Saddam's Military Still Hamstrung by Beating It Suffered in Gulf War


WITH their new "no fly" zone in southern Iraq, the United States and its allies are challenging a Saddam Hussein who, for all his bluster, has far less military strength today than he did before the Gulf war.

The Iraqi leader still has enough troops and equipment to oppress his own people, as the continuing campaign against the marshland Shiites makes clear. But the Pentagon considers Iraqi forces a broken instrument no longer capable of an offensive threat against neighboring nations. Saddam is "a long way from that," despite rebuilding efforts in recent months, says one defense official.

At most, Iraq's military capability is about 40 percent of what it once was, judge Pentagon and outside sources. And that's a sheerly numerical calculation of men and weapons. It does not take into account destruction of morale and unit cohesion as a result of Desert Storm. Among the measures of Iraqi strength, according to these sources:

* Military personnel totals an estimated 400,000, down from 1 million before the war. Where once Iraq fielded 54 army divisions, now it has 28.

* Iraq has about 2,500 tanks, down from 5,500. Heavy artillery pieces were also approximately halved by allied forces, down to today's 1,500.

* Iraq's Air Force has about 350 flyable combat planes available. Some 100 more are in Iran, to which they flew during Desert Storm; another 250 were destroyed by allied airpower.

Despite tough words, Saddam Hussein appeared, as of this writing, to be redeploying his forces in an effort to avoid a quick confrontation over the exclusion zone.

The zone, which covers all of Iraq south of 32 degrees north latitude, was officially declared by the US, Russia, France, and Britain, on Wednesday. It took effect yesterday morning, US time.

Pentagon officials said on Wednesday that it appeared all the 30 or so fixed-wing aircraft usually based below the no-fly line had already been withdrawn and flown north. Some, though not all, of the 40 Iraqi helicopters usually in the area have also been moved. In recent months, up to 10 ground-force divisions have been based in the south to fight the Shiites or counter Iran, and these troops apparently remain in the no-fly area. They include both mechanized and armored forces and according to the Penta gon are capable of large-scale operations on short notice. Attacks broaden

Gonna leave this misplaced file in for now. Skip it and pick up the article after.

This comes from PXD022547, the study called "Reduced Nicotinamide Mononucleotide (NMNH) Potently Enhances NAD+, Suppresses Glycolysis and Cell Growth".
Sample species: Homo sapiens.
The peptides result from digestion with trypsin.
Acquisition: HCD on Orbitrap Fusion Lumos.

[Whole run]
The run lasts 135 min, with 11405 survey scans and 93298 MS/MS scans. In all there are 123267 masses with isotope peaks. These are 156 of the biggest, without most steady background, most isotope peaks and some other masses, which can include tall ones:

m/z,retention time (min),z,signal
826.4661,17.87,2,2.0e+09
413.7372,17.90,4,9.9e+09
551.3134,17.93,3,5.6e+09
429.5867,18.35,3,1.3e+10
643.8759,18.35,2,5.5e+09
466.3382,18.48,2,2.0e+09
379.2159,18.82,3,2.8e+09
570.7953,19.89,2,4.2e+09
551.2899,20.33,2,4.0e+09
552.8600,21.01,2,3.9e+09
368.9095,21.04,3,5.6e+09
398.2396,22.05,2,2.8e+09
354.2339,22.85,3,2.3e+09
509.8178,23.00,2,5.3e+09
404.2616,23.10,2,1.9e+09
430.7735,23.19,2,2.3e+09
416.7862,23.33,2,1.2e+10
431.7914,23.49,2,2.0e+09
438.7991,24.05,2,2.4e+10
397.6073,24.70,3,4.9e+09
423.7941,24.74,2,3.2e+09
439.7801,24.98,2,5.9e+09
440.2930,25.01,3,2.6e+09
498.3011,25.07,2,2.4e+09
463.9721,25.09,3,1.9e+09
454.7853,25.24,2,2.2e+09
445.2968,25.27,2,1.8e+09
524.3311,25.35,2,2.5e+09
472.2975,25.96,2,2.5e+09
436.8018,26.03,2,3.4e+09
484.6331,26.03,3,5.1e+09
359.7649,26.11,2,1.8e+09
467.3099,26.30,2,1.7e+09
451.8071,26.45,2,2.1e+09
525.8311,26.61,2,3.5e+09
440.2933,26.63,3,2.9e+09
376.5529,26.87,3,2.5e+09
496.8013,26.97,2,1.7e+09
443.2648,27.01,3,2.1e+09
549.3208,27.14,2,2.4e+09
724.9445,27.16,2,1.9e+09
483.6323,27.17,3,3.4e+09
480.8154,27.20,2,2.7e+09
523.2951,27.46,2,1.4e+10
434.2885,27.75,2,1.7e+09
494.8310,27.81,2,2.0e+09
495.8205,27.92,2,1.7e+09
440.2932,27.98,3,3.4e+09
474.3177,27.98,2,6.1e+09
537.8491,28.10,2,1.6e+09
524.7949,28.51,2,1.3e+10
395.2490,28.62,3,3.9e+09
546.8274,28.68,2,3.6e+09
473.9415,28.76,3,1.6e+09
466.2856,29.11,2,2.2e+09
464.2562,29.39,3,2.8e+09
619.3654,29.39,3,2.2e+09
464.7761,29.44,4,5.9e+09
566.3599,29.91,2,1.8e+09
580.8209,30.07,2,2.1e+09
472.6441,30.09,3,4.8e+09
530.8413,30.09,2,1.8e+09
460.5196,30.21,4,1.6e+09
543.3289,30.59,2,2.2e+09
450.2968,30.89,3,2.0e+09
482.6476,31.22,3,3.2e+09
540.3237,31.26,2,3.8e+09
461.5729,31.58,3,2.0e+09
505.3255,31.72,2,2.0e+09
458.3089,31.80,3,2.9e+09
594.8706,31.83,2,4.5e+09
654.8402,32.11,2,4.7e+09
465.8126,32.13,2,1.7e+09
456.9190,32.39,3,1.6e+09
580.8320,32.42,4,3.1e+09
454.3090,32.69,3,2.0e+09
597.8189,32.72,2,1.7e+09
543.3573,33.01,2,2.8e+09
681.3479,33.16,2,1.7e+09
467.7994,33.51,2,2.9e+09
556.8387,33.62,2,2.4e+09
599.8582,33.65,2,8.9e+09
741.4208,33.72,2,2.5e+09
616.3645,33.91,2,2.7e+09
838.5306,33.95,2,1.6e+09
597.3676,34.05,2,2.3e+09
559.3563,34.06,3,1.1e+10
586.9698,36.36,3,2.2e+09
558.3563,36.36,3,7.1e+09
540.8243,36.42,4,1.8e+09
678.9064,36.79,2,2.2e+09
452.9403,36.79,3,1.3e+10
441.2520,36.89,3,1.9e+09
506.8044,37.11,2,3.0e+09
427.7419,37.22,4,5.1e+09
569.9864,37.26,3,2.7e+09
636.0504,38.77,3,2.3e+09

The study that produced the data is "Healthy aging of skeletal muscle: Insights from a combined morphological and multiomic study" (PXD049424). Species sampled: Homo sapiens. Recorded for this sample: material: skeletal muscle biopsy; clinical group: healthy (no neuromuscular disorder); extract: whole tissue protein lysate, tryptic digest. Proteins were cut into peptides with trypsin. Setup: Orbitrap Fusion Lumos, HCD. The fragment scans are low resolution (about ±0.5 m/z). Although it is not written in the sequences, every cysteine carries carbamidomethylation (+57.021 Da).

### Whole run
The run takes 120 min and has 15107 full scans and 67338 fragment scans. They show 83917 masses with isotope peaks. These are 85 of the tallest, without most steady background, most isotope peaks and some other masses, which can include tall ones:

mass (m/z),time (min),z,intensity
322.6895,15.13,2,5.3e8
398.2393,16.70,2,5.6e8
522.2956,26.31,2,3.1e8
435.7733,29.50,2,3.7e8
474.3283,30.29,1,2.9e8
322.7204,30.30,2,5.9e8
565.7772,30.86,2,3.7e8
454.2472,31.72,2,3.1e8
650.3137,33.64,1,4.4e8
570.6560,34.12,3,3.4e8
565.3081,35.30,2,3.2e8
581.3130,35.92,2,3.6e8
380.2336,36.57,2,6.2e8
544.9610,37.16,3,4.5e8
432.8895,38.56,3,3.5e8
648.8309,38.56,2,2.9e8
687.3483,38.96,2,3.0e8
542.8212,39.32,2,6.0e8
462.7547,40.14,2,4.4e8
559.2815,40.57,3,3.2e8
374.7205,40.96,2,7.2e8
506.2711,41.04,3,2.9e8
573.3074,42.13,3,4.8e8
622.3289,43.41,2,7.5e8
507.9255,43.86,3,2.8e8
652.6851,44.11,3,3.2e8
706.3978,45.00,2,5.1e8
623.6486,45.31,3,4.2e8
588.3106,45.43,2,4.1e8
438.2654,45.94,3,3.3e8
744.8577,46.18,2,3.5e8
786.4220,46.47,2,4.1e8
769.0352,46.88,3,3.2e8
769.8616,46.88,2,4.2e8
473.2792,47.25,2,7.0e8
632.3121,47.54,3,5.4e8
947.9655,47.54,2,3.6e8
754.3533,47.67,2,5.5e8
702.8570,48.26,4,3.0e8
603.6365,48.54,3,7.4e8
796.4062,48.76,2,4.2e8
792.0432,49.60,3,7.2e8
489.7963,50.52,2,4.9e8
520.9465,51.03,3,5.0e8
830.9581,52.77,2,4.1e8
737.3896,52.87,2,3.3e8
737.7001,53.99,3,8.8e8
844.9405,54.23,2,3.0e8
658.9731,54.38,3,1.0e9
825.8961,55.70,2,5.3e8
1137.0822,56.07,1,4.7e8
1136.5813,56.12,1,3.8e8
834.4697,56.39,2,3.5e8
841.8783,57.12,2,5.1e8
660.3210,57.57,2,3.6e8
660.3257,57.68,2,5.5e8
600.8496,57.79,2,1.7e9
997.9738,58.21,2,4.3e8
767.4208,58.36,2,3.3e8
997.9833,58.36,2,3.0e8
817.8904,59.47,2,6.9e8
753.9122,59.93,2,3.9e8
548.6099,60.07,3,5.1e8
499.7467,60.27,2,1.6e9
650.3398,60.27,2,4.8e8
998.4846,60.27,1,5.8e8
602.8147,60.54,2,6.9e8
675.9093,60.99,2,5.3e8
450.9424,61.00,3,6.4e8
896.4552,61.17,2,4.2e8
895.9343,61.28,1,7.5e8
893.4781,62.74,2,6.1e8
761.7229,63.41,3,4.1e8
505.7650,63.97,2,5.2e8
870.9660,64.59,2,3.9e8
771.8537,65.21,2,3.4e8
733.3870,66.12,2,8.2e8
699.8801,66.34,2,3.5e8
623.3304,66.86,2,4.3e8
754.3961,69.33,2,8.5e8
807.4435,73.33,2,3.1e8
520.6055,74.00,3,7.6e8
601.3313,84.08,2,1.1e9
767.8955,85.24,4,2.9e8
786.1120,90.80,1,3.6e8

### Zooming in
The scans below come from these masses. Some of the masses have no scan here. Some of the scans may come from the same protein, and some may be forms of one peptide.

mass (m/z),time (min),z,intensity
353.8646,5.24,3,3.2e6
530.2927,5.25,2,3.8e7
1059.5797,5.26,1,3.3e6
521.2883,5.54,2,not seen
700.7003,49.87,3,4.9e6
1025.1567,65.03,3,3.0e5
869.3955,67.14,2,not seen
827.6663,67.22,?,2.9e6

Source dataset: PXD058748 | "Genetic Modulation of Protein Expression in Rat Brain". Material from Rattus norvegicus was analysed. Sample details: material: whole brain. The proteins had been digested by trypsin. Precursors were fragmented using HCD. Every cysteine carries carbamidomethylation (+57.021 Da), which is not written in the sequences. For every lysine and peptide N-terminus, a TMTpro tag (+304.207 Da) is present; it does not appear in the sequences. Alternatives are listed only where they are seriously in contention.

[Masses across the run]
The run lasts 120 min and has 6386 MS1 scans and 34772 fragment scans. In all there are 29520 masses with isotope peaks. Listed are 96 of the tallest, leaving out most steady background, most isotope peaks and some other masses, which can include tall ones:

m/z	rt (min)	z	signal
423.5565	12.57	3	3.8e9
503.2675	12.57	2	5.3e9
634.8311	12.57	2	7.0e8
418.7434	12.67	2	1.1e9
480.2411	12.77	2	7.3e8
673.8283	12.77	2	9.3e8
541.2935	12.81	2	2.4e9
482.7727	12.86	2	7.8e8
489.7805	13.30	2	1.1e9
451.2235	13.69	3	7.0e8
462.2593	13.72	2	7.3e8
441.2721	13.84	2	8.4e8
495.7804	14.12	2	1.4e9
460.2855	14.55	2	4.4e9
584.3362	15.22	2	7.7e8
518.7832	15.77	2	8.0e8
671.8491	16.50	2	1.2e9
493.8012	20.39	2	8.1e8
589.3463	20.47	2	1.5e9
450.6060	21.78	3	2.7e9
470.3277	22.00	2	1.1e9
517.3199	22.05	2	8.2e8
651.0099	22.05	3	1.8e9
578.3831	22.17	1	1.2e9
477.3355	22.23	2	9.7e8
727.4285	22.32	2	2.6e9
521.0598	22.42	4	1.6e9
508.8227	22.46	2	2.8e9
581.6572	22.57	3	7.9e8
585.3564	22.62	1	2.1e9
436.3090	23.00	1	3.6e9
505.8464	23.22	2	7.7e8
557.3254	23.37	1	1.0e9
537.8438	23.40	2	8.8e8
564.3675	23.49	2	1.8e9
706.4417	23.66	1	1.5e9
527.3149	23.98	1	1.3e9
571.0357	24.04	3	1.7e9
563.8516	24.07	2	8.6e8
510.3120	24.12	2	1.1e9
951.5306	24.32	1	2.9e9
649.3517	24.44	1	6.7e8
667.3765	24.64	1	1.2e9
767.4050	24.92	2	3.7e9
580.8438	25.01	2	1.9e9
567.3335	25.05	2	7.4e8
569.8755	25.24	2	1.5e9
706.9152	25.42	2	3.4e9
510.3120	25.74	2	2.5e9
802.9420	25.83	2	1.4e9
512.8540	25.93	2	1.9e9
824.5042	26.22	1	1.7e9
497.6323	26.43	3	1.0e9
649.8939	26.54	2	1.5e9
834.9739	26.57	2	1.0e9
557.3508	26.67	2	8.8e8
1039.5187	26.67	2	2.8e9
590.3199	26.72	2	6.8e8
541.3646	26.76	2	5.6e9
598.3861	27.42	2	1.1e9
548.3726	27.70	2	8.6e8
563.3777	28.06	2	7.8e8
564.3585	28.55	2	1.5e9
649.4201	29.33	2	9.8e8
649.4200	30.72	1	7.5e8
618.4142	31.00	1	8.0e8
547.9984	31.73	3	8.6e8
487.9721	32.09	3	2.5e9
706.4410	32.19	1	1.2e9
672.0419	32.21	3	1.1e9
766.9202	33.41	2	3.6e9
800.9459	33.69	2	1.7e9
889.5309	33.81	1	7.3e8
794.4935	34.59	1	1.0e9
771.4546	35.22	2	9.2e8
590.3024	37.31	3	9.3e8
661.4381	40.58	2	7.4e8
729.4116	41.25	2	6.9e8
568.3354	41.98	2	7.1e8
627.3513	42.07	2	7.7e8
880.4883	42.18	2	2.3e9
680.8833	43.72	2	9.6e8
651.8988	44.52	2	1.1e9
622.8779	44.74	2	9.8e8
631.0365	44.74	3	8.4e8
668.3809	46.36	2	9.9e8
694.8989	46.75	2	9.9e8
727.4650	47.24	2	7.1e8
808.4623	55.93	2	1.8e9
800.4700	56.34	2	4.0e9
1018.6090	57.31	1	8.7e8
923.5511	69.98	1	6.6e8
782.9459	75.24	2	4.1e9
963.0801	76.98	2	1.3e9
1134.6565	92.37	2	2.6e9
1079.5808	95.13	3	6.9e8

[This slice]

To this point, typical Iraqi operations in the marsh area involve cordoning off a sector with artillery and heavy forces, then building a causeway through it to march in and take control of the area. Attacks against Shia insurgent forces have now broadened to include destruction of civilian villages, according to the Pentagon.

"It's kind of a checkerboard approach, if you will, as they work their way through the marshes," said Rear Adm. Michael Cramer, director of intelligence support for the Joint Staff, in a Pentagon briefing Wednesday. Though they remain in place, without helicopters for spotting and fixed-wing aircraft for strafing attacks the power of these Iraqi ground forces will be "significantly reduced," said Admiral Cramer.

Many of the rest of Saddam's remaining divisions - 20 or so - are deployed in the north, near the Kurdish security zone. These are thought to be garrison troops particularly low in equipment and morale. Seven or eight divisions remain in the Baghdad area to provide Iraqi leaders security. About half of these are "Presidential Guard" units, a new name for crack troops with the best weapons remaining in the Iraqi arsenal. Sanctions limit access

With UN sanctions cutting into his access to the international arms market, Saddam Hussein has been unable to replace even a fraction of weapons lost in the Gulf war, say US officials. But he has reconstituted some of the defensive networks shattered by the allies. Allied forces have detected radar emissions consistent with a rebuilding of air defenses, particularly around Baghdad.

Saddam's most potent remaining threat to his neighbors may well be Scud missiles. Most Western analysts believe Iraq has managed to hide away a number of Scuds from UN weapons inspectors. Estimated numbers range from a few dozen to 200. If launched, these missiles would be capable of igniting terror in Kuwait, Saudi Arabia, or even Israel. And with a straight military confrontation over the no-fly zone likely to result in Iraqi defeat, such a terror action might seem an attractive alternative.

One UN source downplays the significance of Scuds, however, saying the Iraqis lack essential propellent oxidizer and the UN presence precludes launch practice.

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